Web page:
## Ingredients

As our design principle is starting from the essence: how could we allow users to express and solve their problems as neural networks. Some essential concepts that our API have to provide include:

1. A topology is an expression of layers.

2. A layer could be any kind of computation, including cost.

3. Some layers have parameters, some don't. Most costs don't have parameters.

4. In some topologies, layers share parameters. For example, the network for training a ranking model.

5. At programming time, users specify topologies and possible sharing of parameters. PaddlePaddle can figure out and create parameters required (and possibly shared) by one or more topologies.

## Starting from Examples

As a summarization of our disucssion, let us present two examples here:

### Example 1. Sharing Parameters between Layers

We use the 3-branch ranking model in this example. For your convenience, I copy-a-paste the model's topology as follows:

A -> f -\
Q -> f --> cost
B -> f -/


The following program trains the topology including the cost, and then use the sub-network in the trained topology in inference:

def f(in):
e = paddle.layer.embedding(in, parameter_name="embedding")
o = paddle.layer.softmax(e, parameter_name="semantic")
return o

# Create 3 topologies (subnets), they share parameters because all
# correspoinding layers have the same parameter names.

# Derive parameters required in topology and create them in model.

# Estimate parameters used in topology from data.

# Inference using fA (or fB or fC, as they share their parameters).
[testA, testB, testQ] = read_ranking_model_data()
print "The sematic-vector of testA: ", paddle.infer(fA, parameters, testA)


### Example 2. Sharing Parameters between "Models"

We use GAN in this example. In the following example program, d0 and d1 correspond to the two networks in the following figure:

def G(in):
# over-simplified example as G has only one layers:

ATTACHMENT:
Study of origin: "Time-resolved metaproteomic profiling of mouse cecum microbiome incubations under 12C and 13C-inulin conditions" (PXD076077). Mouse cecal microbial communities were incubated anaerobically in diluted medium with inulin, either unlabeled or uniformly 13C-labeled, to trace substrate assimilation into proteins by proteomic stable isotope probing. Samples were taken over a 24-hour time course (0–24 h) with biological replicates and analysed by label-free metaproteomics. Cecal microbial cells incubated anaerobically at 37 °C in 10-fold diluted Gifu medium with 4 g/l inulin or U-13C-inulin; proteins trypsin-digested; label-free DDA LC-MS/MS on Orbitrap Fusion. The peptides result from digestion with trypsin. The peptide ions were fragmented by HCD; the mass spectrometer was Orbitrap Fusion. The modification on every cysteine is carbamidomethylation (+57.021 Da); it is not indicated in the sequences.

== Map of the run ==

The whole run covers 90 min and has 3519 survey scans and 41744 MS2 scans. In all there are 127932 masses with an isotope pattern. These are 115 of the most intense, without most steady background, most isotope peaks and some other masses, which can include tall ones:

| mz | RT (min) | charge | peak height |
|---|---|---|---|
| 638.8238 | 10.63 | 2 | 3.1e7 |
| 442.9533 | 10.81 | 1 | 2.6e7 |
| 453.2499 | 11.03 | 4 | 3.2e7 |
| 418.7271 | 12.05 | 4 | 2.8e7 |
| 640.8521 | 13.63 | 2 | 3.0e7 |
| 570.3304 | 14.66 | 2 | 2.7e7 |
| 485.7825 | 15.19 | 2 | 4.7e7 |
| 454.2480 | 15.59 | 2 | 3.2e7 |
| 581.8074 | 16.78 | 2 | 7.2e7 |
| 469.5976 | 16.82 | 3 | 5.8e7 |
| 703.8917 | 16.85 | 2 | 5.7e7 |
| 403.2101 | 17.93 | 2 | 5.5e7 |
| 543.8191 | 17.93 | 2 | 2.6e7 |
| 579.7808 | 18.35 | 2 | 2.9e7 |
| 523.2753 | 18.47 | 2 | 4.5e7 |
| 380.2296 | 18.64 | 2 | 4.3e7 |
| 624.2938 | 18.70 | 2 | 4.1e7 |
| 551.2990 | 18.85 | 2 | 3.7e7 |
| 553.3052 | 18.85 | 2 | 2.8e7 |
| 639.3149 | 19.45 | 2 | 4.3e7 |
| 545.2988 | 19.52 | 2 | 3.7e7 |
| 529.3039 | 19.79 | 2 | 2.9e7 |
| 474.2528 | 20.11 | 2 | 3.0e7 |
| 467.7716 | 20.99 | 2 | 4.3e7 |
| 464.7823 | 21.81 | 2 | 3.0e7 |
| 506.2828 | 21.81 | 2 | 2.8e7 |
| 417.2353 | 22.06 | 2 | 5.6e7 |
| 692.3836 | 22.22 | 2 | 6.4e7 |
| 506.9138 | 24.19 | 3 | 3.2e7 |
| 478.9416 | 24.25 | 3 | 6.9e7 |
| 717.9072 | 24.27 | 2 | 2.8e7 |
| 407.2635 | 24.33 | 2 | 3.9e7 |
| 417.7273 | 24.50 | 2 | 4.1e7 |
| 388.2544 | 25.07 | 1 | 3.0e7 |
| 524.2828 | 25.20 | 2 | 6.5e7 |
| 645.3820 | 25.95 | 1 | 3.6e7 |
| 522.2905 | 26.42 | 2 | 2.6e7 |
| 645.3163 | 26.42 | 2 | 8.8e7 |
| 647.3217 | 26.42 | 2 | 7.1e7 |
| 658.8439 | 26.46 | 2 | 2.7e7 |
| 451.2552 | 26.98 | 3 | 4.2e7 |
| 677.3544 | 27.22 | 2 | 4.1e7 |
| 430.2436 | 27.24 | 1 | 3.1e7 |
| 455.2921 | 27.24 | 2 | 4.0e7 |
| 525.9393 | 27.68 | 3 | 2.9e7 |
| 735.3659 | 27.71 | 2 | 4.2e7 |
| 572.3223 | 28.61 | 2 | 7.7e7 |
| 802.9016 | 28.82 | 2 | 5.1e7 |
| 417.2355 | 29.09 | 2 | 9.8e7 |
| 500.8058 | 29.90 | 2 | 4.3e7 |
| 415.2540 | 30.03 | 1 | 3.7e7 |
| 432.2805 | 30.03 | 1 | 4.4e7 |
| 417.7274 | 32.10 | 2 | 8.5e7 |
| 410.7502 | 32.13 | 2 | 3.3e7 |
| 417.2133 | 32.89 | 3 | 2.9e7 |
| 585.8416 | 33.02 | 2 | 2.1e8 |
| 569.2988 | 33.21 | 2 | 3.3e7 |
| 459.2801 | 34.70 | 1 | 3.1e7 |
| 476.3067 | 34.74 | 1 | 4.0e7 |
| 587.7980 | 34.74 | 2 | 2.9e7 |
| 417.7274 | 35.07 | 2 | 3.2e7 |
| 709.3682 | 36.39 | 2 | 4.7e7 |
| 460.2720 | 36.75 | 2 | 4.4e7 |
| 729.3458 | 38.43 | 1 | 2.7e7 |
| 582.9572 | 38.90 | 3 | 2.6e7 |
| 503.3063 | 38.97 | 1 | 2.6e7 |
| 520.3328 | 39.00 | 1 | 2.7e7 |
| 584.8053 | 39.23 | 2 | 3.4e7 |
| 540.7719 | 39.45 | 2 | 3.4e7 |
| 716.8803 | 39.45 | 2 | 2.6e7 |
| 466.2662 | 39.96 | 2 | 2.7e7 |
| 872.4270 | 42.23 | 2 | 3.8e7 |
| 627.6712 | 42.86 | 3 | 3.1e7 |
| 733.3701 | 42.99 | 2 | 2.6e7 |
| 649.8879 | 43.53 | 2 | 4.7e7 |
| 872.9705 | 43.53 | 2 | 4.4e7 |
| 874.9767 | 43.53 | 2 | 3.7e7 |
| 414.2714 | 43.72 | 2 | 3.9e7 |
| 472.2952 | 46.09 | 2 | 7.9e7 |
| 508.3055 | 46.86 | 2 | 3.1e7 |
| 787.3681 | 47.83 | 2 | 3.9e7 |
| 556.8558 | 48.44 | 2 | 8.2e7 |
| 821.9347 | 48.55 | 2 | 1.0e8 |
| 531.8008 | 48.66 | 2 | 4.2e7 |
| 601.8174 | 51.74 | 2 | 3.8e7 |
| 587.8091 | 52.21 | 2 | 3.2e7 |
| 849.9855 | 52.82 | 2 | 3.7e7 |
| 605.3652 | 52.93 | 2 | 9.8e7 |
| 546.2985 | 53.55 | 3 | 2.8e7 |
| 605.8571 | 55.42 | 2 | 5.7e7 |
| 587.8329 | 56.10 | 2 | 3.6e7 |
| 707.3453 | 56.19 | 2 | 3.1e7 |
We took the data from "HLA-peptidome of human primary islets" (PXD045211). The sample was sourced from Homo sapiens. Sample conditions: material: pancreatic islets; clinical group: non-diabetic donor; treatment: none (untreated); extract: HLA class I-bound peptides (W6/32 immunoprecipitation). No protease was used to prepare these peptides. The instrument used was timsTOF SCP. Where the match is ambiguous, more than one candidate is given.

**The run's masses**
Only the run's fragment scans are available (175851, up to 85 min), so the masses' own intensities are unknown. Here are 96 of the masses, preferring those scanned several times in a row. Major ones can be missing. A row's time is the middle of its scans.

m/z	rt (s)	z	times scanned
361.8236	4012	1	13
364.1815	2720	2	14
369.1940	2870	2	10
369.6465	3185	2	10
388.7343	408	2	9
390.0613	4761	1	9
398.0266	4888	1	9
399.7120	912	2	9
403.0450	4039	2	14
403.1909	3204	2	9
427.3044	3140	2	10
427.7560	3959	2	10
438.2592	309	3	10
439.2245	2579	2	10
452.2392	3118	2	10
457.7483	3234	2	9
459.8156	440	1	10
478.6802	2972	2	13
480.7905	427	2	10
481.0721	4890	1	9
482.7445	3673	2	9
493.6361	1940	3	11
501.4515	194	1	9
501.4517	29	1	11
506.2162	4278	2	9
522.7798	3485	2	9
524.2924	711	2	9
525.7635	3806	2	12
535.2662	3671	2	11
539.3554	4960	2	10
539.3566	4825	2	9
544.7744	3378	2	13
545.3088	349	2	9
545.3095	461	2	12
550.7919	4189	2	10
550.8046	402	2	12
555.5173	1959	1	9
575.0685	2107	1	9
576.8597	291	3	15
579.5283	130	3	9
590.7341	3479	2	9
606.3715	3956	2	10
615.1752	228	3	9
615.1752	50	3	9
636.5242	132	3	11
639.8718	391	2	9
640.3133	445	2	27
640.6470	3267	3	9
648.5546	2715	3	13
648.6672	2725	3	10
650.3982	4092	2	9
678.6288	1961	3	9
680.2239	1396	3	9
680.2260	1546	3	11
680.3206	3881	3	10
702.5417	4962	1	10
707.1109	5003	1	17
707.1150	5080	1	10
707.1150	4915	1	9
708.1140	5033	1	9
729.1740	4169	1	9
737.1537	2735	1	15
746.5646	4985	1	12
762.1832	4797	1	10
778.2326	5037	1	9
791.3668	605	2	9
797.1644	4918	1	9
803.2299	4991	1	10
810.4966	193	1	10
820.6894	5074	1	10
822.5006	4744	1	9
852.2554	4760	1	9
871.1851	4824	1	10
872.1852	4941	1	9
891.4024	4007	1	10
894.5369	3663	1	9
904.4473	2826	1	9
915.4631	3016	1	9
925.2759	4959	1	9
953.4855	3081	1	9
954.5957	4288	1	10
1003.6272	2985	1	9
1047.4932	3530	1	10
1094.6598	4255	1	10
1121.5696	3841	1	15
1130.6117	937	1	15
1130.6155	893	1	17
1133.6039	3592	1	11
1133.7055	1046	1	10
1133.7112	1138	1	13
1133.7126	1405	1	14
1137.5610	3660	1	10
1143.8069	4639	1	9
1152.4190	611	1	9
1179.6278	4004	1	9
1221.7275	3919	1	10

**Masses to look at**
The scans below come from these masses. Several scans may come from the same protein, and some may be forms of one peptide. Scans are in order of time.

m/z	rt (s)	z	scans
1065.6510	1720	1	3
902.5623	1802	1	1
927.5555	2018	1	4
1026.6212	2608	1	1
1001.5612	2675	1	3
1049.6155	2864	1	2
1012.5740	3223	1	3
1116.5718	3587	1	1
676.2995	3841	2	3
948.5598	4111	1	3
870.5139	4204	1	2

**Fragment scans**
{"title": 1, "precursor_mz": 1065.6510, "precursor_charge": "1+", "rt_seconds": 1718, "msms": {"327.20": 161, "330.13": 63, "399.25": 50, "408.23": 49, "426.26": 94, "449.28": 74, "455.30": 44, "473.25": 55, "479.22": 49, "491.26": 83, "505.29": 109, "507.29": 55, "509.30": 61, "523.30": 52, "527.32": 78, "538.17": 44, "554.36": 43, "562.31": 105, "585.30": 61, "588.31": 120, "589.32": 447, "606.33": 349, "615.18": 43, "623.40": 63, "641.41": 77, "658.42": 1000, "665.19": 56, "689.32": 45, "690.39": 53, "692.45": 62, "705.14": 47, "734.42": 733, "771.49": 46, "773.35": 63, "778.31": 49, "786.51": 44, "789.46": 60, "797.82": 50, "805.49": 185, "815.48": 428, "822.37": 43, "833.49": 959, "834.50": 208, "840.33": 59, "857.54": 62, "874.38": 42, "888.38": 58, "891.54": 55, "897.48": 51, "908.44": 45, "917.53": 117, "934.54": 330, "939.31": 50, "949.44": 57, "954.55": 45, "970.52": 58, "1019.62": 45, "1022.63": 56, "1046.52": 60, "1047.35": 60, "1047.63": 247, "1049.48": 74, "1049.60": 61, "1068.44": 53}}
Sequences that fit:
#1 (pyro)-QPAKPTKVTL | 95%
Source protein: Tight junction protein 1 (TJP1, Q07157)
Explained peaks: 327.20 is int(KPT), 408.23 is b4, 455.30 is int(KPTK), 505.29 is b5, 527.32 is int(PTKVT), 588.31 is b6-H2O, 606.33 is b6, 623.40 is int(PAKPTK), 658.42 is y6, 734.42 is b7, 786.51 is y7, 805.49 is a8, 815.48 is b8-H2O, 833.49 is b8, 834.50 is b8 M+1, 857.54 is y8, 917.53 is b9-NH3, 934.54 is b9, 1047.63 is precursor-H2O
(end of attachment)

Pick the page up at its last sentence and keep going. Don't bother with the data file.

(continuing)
def D(in);
# again, over-simplified:

# Construct the first topology, which contains both D and G.
# By learning this topology, we update parameters of G.

# Construct a second topology d1, which contains only D. By
# training this topology, we update parameters of D.  Note
# that d1 share parameters with d0.

# Create parameters from a list of multiple topologies (models) for
# the chance to share parameters between these topologies.
parameters = paddle.parameters.create([d0, d1])

# Iterative training of GAN.
for ...:

# Use d1 for inference:
print "D thinks a batch of images are realistic ", infer(d1, parameters, read_mnist_images)


### Summarization

Above two programs reveal some important design concerns:

1. Users describe a topology as an expression of layers. Every layer has a parameter name. If the users don't specify it explicitly, it's automatically generated as a unique name. By specifying the parameter name, users can specify the sharing of parameters between layers and even between topologies.

2. paddle.parameters.create figures out parameters required by one or more topologies from parameter names of layers. It creates these parameters and returns a ParameterSet object, which is in essence a map from parameter names to parameters.